Council candidates weigh in on police
Portland's conflicting and conflicted views about the police were on full display when the five major candidates to succeed Commissioner Dan Saltzman on the City Council met with the editorial board of the Portland Tribune on Friday.
None of them offered unqualified support for Mayor Ted Wheeler's initial proposal to increase the city's business license tax to hire 58 more police officers. Although the Portland Business Alliance supports the tax increase, the candidates questioned everything from it, to the number of officers to be hired, to how they would be used.
Civil rights activist Jo Ann Hardesty flat out opposed hiring any more officers. The other four indicated a willingness to consider some increase, but wanted assurances that they and all of the other officers in the bureau will be trained on overcoming racial biases and de-escalating confrontations, especially with mentally ill people in crisis.
Northwest neighborhood activist Felicia Williams was the most supportive, saying crime is increasing downtown and threatening the economy. She cited a friend who owns a restaurant where two customers were assaulted by passing strangers, one while eating and the other while leaving.
"There's definitely a problem with public safety downtown," said Williams, who nevertheless did not commit to supporting a specific increase.
Multnomah County Commissioner Loretta Smith was the next most hesitant, saying that her son had been racially profiled and stopped by police because he is African-American. But she also noted that Portland is growing while the number of officers is declining.
"I'm willing to take a look at it, but we can't have new officers without new training," said Smith, who also noted the county might need to fund more jail beds if arrests increase.
Andrea Valderrama, a policy adviser to Wheeler, agreed crime is increasing, but wanted to hear bureau officials make the case for how the additional officers would be used.
"I'm not convinced or opposed to it," said Valderrama, a first-generation Peruvian-American who serves on the David Douglas School Board.
And architect Stuart Emmons wanted assurances the increase would allow the bureau to return to the kind of community policing practiced under former chief and mayor Tom Potter.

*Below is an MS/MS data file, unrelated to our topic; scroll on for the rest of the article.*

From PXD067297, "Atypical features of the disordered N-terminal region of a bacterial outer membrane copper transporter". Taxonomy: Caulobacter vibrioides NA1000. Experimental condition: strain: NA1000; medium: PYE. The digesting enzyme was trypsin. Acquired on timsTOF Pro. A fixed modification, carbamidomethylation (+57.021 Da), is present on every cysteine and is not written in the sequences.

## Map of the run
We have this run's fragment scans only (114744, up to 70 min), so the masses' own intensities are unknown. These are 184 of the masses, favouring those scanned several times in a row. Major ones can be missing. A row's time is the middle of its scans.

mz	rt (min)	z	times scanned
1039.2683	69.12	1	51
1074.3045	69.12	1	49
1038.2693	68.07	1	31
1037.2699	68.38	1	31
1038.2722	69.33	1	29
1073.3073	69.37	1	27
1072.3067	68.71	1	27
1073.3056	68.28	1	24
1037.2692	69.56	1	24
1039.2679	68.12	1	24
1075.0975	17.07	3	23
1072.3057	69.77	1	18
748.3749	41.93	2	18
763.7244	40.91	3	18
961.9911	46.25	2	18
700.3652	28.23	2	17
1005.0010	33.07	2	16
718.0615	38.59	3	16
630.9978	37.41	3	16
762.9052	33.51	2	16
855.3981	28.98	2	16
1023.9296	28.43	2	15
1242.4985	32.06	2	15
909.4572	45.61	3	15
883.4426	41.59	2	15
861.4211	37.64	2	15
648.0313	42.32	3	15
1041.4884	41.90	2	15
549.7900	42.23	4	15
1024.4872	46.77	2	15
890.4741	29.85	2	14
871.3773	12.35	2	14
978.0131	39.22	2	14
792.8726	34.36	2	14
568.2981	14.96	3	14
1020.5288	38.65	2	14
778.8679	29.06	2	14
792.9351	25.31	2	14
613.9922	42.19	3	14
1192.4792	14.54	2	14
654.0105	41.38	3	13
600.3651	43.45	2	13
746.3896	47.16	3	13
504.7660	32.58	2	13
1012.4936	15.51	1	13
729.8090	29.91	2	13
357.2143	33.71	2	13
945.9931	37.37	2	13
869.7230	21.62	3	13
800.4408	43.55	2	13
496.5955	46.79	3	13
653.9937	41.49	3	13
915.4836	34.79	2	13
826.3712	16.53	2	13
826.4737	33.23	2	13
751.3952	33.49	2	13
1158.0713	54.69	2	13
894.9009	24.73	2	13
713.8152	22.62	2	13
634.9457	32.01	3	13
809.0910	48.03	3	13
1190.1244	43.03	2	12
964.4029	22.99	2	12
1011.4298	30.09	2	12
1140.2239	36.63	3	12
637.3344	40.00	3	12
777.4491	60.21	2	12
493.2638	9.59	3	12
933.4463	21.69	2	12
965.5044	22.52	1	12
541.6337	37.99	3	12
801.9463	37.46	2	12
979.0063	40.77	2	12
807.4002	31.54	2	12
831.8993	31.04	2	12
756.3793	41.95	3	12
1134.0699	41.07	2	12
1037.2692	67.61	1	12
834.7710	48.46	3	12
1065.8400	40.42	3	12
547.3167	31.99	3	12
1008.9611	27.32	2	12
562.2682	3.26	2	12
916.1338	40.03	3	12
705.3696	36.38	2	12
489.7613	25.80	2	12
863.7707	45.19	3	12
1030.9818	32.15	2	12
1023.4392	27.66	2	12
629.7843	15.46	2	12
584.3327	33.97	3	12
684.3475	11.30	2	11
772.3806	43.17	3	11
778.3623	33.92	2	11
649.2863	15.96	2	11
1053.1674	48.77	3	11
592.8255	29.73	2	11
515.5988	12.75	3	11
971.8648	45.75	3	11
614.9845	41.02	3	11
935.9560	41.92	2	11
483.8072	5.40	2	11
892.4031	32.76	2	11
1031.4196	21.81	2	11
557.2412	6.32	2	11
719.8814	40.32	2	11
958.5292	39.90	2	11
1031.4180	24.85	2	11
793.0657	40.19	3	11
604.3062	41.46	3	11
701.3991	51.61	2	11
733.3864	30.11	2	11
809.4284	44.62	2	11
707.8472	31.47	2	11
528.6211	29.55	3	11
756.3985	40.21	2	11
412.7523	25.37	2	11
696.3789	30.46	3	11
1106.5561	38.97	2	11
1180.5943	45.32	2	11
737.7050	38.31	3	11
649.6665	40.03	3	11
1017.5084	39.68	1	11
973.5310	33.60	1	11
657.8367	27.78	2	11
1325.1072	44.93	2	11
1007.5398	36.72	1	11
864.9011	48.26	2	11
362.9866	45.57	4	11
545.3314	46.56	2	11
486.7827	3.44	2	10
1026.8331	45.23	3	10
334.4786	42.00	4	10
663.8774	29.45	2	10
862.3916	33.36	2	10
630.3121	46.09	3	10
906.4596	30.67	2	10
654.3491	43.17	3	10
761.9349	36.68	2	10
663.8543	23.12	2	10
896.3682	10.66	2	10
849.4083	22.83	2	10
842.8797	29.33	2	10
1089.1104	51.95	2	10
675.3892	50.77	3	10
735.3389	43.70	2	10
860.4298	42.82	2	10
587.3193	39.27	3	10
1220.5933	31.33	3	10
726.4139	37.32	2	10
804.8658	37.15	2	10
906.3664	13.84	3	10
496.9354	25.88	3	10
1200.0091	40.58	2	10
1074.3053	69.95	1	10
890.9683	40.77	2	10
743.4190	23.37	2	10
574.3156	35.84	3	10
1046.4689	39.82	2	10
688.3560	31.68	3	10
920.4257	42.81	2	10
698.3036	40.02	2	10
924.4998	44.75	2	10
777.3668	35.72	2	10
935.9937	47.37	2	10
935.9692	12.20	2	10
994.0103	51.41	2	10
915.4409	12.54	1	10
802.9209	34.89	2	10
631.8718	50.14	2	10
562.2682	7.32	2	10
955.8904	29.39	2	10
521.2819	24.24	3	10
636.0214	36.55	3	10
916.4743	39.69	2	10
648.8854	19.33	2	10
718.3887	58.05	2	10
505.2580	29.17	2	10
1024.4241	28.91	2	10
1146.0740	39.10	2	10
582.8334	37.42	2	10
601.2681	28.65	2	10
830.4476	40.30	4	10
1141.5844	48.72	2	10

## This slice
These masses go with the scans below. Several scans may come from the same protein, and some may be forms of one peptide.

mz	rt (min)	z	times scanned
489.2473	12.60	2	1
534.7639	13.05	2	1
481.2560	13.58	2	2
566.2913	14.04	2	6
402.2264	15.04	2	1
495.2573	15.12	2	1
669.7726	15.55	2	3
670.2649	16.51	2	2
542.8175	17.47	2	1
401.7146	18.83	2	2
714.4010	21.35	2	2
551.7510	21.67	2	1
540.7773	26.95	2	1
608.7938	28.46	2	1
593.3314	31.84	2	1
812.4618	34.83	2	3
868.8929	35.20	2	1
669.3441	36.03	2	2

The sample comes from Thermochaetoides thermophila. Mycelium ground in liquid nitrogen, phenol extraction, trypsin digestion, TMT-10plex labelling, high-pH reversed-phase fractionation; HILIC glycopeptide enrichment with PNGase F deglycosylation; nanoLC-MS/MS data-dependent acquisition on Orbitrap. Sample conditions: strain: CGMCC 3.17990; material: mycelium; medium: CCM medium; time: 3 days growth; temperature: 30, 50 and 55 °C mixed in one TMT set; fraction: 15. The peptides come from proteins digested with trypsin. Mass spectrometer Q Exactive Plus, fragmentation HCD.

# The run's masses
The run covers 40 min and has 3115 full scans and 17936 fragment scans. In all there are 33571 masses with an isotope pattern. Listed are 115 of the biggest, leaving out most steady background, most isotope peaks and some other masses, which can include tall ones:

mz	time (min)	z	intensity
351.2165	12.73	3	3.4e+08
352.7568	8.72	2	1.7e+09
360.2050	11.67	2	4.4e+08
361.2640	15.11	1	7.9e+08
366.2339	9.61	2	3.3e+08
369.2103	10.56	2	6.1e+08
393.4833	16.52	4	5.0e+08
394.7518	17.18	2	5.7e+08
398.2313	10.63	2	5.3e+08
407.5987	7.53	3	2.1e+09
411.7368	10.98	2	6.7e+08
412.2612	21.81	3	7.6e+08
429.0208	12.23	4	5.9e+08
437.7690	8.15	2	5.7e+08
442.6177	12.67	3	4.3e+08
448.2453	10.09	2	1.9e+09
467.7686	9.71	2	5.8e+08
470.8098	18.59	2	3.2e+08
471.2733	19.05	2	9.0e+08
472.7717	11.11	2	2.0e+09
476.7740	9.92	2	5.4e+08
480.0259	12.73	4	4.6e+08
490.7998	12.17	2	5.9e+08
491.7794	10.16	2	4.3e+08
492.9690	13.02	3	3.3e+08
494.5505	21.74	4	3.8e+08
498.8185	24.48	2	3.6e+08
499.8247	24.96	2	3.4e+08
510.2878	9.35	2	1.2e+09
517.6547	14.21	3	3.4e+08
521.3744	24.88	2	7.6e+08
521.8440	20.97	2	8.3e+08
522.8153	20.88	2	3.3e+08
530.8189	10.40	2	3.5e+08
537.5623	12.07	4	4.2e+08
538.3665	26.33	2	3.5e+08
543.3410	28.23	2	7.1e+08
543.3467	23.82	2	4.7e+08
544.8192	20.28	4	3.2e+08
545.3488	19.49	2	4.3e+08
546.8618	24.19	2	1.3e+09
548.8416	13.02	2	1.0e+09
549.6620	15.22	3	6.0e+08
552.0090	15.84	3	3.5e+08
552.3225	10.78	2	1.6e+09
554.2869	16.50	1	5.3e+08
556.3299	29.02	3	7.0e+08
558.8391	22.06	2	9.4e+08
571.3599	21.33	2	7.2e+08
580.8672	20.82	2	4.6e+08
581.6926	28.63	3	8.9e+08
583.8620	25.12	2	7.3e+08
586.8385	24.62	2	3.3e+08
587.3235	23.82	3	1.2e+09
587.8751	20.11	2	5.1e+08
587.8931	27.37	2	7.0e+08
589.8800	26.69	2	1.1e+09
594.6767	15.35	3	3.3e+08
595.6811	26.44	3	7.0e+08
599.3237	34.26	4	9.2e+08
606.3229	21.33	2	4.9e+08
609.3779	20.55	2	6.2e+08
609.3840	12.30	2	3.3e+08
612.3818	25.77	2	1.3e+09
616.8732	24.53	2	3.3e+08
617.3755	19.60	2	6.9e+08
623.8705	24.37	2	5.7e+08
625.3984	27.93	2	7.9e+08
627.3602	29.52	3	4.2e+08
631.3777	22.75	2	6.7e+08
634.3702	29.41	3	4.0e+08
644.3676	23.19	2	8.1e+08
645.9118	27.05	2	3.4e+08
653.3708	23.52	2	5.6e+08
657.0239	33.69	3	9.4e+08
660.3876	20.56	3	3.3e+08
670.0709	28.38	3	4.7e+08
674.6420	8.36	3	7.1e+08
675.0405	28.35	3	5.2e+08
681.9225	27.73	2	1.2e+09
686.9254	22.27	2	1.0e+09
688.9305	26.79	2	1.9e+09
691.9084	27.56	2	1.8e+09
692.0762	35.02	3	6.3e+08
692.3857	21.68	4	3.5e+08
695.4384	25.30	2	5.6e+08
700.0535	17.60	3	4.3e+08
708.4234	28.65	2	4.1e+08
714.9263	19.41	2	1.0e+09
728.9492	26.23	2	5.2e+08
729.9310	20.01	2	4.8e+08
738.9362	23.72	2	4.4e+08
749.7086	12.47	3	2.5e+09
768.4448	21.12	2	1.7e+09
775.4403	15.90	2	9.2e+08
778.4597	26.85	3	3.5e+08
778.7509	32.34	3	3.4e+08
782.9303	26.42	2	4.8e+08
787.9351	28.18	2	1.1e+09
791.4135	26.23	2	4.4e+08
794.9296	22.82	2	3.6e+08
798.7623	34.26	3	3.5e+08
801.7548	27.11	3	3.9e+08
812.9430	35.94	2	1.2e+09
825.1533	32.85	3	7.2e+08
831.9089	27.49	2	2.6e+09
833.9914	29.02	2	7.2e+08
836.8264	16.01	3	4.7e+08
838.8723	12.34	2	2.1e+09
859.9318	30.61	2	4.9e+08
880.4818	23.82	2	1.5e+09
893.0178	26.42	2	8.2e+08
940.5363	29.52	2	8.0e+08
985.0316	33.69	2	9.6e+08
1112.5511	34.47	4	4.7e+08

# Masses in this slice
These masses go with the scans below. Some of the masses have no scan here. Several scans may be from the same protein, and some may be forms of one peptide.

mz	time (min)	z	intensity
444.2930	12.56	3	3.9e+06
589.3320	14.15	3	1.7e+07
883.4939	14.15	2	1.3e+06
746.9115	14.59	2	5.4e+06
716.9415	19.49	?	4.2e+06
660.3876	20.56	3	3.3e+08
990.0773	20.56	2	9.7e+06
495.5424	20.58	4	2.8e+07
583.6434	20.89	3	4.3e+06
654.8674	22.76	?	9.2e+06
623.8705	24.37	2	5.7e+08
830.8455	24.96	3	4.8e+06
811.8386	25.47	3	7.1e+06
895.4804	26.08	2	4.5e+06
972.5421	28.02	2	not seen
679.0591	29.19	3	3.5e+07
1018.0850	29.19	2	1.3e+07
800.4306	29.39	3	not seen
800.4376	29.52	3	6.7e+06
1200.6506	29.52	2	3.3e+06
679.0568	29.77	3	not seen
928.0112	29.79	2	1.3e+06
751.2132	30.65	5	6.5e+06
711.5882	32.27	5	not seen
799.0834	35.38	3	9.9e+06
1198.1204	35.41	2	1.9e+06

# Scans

Emmons also opposed the tax increase, however, saying that it would hurt some businesses that already are struggling to make ends meet. Wheeler proposed increasing the tax from 2.2 to 2.6 percent, which would raise $15.3 million in its first year (see related story, page A6).
"We need to be more creative," said Emmons, who feared the tax increase would add to Portland's reputation as unfriendly to business.
Hardesty went even further, accusing Wheeler of proposing the increase to undermine support for an initiative petition she supports that would tax large businesses to fund clean energy projects. She predicted that increasing taxes on all businesses would discourage support for an additional increase on big ones.
"It was a slap in the face," said Hardesty, who called the proposal "a scheme" worked out behind closed doors with the PBA. The petition has not yet qualified for the ballot.
Wheeler's proposal is included in the next budget he has proposed that will be negotiated and approved by the current council. If it is authorized, the candidate who wins the election will have a say in how it is enacted, however. It takes years to hire police officers, and future councils will have to reauthorize the funding for the additional positions in future budgets.
All of the candidates gave similar reasons to justify their concerns about the Portland Police Bureau. They included the U.S. Department of Justice investigation that found it has a history of using excessive force against the mentally ill. All of the reforms in the settlement agreement with the city still have not been enacted.
The candidates also cited two recent audits that found Gang Enforcement Team officers disproportionately stop African-Americans without documenting the reasons or results. Hardesty was most critical of the team, saying it isn't supervised and does not even catch gang members, although the audit cited a number of arrests and successful prosecutions.
All also said the bureau needs to be reformed. When Emmons noted that none of them would be in charge of the bureau because the mayor is police commissioner, Smith replied, "Not yet."
The other big issues discussed were homelessness and affordable housing, which all said are connected. The candidates agreed the city needs to do more to reduce the number of people living on the streets and increase the supply of affordable housing, with Emmons being the most condemning. He said shelter space needs to be increased in the short run because it takes years to build new affordable housing projects. Emmons also said the cost of city-supported affordable housing needs to be cut in half from its current average of more than $200,000 per unit.
"Since the City Council declared a housing state of emergency three years ago, the situation has only gotten worse," Emmons said.
All candidates also agreed the Bureau of Development Services, which issues building permits, needs to be reformed because of how long it takes to get applications approved.
During their closing comments, Emmons stressed his previous work on affordable housing projects to say he would be the most qualified council member to solve the homeless crisis.
Hardesty cited her years of activism, especially on police accountability issues. Smith talked about working as an aide to Oregon U.S. Sen. Rob Wyden and serving on the Multnomah County Commission.
Vanderrama discussed her experience working in City Hall and serving on the David Douglas School Board. And Williams talked about the values she learning serving in the U.S. Air Force and years of volunteer work on Northwest neighborhood groups.